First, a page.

Phosphorylation and dephosphorylation, the addition or removal of a phosphate "tag" to a protein, is a common mechanism by which cells mediate enzyme-driven functions. Many cellular processes are regulated by networks of kinases (which add phosphate molecules) and phosphatases (which remove them), with the result that their enzyme substrates may change their activity, location, or their association with other proteins based on their phosphorylation status. Phosphorylation is crucial to many key pathways, including cell division, and up to two thirds of the proteome may be regulated by phosphorylation.

Accordingly, selective kinase inhibitors (particularly tyrosine kinase inhibitors, or TKIs) have been an important component of the pharmaceutical arsenal for nearly 20 years, especially in oncology, where they have revolutionised therapy of many leukaemias, lymphomas and some solid cancers such as EGFR-positive NSCLC. 

However phosphatases, the flip side of phosphorylation - have been a much harder target. To date, selective phosphatase inhibitors have been largely out of reach, and phosphatases have therefore been considered generally "undruggable". But recently the MRC in Cambridge have developed a "phosphatase inhibitor array" - a panel of immobilised drugs which are screened for their phosphatase-binding properties. Using this array, they have identified a molecule which binds specifically to PPP1R15B, a phosphatase implicated in Huntingtons' disease. This new drug candidate, Raphin1, has shown encouraging results in vitro, and in vivo, published in the latest issue of Cell.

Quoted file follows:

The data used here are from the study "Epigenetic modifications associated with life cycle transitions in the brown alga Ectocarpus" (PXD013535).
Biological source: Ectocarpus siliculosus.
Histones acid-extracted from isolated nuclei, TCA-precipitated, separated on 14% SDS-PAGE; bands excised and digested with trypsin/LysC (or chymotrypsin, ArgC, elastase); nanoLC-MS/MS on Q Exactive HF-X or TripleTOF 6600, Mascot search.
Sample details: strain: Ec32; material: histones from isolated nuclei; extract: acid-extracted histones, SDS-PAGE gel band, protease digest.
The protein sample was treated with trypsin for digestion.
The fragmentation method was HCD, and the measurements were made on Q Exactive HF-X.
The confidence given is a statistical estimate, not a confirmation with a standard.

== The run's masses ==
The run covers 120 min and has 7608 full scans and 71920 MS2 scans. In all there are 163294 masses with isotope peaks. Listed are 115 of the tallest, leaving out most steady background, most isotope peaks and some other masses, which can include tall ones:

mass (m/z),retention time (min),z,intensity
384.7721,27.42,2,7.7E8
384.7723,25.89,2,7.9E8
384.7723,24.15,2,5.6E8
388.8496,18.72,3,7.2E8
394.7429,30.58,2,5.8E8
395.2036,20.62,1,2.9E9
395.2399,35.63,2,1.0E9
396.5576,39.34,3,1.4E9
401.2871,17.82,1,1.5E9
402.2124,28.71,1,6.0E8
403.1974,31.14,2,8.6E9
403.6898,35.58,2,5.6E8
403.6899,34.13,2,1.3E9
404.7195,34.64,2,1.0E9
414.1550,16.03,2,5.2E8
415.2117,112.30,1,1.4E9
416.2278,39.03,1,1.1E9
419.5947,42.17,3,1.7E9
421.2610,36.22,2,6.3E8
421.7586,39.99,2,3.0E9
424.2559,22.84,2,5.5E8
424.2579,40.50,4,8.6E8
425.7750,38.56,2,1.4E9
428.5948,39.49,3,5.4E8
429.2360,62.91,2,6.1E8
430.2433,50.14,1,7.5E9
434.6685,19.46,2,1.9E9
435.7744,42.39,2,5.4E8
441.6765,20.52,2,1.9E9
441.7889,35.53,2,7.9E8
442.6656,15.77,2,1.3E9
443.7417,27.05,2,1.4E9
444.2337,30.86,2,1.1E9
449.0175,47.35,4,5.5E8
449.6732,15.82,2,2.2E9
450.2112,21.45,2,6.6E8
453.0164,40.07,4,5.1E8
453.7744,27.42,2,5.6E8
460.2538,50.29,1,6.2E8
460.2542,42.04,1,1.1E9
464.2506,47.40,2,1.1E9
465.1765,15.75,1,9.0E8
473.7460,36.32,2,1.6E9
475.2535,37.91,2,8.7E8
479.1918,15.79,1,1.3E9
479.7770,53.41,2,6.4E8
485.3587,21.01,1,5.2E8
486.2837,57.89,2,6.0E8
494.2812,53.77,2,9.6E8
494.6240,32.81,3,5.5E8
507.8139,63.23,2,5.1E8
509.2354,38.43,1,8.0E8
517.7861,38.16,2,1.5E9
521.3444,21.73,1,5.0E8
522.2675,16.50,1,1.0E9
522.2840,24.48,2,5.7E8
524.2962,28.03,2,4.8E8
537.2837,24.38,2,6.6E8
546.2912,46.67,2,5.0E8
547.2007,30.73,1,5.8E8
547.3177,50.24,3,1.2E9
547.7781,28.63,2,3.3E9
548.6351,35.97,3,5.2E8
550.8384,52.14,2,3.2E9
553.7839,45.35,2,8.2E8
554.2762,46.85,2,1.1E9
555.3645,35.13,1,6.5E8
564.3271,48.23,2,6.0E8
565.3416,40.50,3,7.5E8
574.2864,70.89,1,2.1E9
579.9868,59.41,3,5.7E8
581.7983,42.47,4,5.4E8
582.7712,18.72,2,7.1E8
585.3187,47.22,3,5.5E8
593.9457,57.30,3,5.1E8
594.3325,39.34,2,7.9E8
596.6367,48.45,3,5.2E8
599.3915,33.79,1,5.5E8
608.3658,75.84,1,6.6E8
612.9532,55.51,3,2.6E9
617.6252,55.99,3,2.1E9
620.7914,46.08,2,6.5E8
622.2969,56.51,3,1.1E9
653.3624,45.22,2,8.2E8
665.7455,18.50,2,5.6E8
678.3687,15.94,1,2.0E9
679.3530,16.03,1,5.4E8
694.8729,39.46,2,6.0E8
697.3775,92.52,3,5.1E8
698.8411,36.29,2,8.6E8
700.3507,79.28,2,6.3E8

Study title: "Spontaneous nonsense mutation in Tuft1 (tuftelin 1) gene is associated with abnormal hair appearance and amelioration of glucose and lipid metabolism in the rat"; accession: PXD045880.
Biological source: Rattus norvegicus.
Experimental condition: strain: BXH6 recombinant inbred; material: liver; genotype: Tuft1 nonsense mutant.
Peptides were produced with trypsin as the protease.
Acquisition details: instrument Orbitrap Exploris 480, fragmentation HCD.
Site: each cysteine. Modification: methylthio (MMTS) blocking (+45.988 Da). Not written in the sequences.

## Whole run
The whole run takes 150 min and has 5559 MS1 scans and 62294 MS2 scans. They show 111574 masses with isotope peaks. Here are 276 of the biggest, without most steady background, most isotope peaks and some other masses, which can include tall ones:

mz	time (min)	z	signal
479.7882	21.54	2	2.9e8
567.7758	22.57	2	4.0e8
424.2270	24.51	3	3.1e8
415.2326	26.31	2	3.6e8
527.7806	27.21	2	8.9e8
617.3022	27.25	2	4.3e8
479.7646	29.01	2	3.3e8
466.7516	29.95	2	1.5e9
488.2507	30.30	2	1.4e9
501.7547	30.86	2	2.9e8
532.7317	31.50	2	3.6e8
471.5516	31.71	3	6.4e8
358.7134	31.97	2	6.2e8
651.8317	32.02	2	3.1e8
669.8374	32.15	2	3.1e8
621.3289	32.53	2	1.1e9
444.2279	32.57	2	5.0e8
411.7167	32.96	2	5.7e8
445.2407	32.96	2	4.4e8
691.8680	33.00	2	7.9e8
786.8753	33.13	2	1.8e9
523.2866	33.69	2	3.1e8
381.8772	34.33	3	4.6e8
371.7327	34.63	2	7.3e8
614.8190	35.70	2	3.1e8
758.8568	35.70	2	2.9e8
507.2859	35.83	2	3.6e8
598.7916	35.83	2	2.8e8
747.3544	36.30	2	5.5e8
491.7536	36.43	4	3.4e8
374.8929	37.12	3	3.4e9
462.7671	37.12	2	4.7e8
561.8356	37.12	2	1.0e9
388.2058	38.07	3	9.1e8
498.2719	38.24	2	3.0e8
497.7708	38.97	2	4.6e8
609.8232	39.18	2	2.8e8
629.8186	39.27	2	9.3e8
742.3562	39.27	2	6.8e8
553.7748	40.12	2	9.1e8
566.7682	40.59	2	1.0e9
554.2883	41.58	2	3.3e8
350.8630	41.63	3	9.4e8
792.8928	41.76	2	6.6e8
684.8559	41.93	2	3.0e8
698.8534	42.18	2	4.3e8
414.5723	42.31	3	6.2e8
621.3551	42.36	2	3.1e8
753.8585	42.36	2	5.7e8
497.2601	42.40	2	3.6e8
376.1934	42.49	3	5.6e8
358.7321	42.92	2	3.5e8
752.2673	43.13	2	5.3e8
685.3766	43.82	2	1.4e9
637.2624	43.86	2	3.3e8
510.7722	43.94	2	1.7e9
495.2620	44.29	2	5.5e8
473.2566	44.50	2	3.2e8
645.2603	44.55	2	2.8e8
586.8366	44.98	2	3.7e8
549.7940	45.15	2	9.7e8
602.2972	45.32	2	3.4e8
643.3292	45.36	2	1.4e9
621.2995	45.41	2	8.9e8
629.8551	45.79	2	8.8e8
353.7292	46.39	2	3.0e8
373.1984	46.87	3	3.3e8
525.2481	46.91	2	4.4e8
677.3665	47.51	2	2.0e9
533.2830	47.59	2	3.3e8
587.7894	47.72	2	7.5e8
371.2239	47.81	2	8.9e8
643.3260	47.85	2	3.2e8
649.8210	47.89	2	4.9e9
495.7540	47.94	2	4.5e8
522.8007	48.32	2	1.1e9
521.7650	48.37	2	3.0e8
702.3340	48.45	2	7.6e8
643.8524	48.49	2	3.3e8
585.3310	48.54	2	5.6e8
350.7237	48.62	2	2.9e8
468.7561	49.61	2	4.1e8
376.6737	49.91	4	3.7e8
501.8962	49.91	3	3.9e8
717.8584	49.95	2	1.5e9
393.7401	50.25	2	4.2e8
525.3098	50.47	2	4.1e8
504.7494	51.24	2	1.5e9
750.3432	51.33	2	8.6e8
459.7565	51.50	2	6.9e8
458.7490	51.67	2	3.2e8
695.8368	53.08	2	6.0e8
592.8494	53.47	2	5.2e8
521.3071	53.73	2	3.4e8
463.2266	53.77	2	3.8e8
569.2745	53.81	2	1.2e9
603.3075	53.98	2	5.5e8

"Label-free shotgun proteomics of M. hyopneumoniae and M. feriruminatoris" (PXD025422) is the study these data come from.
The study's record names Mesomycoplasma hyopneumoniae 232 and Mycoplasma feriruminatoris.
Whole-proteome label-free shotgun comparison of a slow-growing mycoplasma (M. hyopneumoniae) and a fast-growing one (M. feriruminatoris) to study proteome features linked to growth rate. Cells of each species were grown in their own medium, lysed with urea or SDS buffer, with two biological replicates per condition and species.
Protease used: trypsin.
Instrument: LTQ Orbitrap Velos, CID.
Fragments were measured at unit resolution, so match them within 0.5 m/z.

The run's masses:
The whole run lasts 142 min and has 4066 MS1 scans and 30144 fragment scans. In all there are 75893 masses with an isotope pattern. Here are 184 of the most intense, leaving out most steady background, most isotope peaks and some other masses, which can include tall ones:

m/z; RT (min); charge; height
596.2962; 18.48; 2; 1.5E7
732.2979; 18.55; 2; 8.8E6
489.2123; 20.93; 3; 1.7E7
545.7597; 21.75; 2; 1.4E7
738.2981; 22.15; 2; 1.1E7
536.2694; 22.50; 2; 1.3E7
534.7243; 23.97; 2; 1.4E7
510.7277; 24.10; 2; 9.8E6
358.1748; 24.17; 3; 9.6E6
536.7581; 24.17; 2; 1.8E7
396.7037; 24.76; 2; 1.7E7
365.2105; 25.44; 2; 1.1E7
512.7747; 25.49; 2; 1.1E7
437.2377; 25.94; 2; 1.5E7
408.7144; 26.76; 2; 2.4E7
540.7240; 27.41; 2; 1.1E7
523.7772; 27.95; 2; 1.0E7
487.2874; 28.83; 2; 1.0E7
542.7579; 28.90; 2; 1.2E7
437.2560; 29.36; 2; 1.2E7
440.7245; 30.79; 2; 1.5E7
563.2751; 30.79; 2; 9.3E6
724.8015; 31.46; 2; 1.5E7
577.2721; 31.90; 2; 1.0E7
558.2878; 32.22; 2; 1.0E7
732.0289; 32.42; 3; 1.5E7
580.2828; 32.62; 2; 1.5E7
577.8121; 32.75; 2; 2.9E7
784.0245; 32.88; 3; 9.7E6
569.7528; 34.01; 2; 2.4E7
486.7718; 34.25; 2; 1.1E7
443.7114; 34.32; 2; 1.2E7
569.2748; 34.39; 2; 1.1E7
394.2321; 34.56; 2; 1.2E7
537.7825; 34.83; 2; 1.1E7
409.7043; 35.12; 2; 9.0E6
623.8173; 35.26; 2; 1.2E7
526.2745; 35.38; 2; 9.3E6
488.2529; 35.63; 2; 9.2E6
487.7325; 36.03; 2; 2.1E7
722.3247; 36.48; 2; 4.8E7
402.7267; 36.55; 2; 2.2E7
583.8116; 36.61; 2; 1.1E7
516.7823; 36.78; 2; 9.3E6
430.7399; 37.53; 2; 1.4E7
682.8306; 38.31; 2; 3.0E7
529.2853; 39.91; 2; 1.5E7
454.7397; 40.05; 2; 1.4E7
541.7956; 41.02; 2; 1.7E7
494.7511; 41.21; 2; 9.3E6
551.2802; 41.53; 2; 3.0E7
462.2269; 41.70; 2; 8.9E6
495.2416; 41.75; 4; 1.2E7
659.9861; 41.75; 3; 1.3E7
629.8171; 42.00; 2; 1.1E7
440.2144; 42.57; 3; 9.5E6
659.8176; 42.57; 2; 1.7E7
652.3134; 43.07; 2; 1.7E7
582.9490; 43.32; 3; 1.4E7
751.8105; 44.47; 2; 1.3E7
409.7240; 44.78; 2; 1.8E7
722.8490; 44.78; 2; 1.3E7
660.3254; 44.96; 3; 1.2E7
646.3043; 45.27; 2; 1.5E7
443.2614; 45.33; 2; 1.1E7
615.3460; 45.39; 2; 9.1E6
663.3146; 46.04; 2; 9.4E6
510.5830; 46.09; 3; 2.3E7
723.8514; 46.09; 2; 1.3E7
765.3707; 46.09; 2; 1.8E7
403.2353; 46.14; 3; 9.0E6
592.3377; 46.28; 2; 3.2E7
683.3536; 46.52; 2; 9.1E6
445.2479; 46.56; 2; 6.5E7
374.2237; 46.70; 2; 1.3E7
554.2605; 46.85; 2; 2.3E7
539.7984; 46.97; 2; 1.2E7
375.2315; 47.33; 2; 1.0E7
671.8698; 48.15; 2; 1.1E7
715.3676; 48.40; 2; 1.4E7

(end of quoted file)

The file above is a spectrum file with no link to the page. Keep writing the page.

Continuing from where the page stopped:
Obviously one positive animal trial is no guarantee of a successful therapy, but the technology behind it may open up a whole new class of drugs. Together kinases and phosphatases represent the accelerator and brakes of the proteome. This new technology may offer much finer control of many cellular processes, accelerating us towards a new era for proteomic therapies.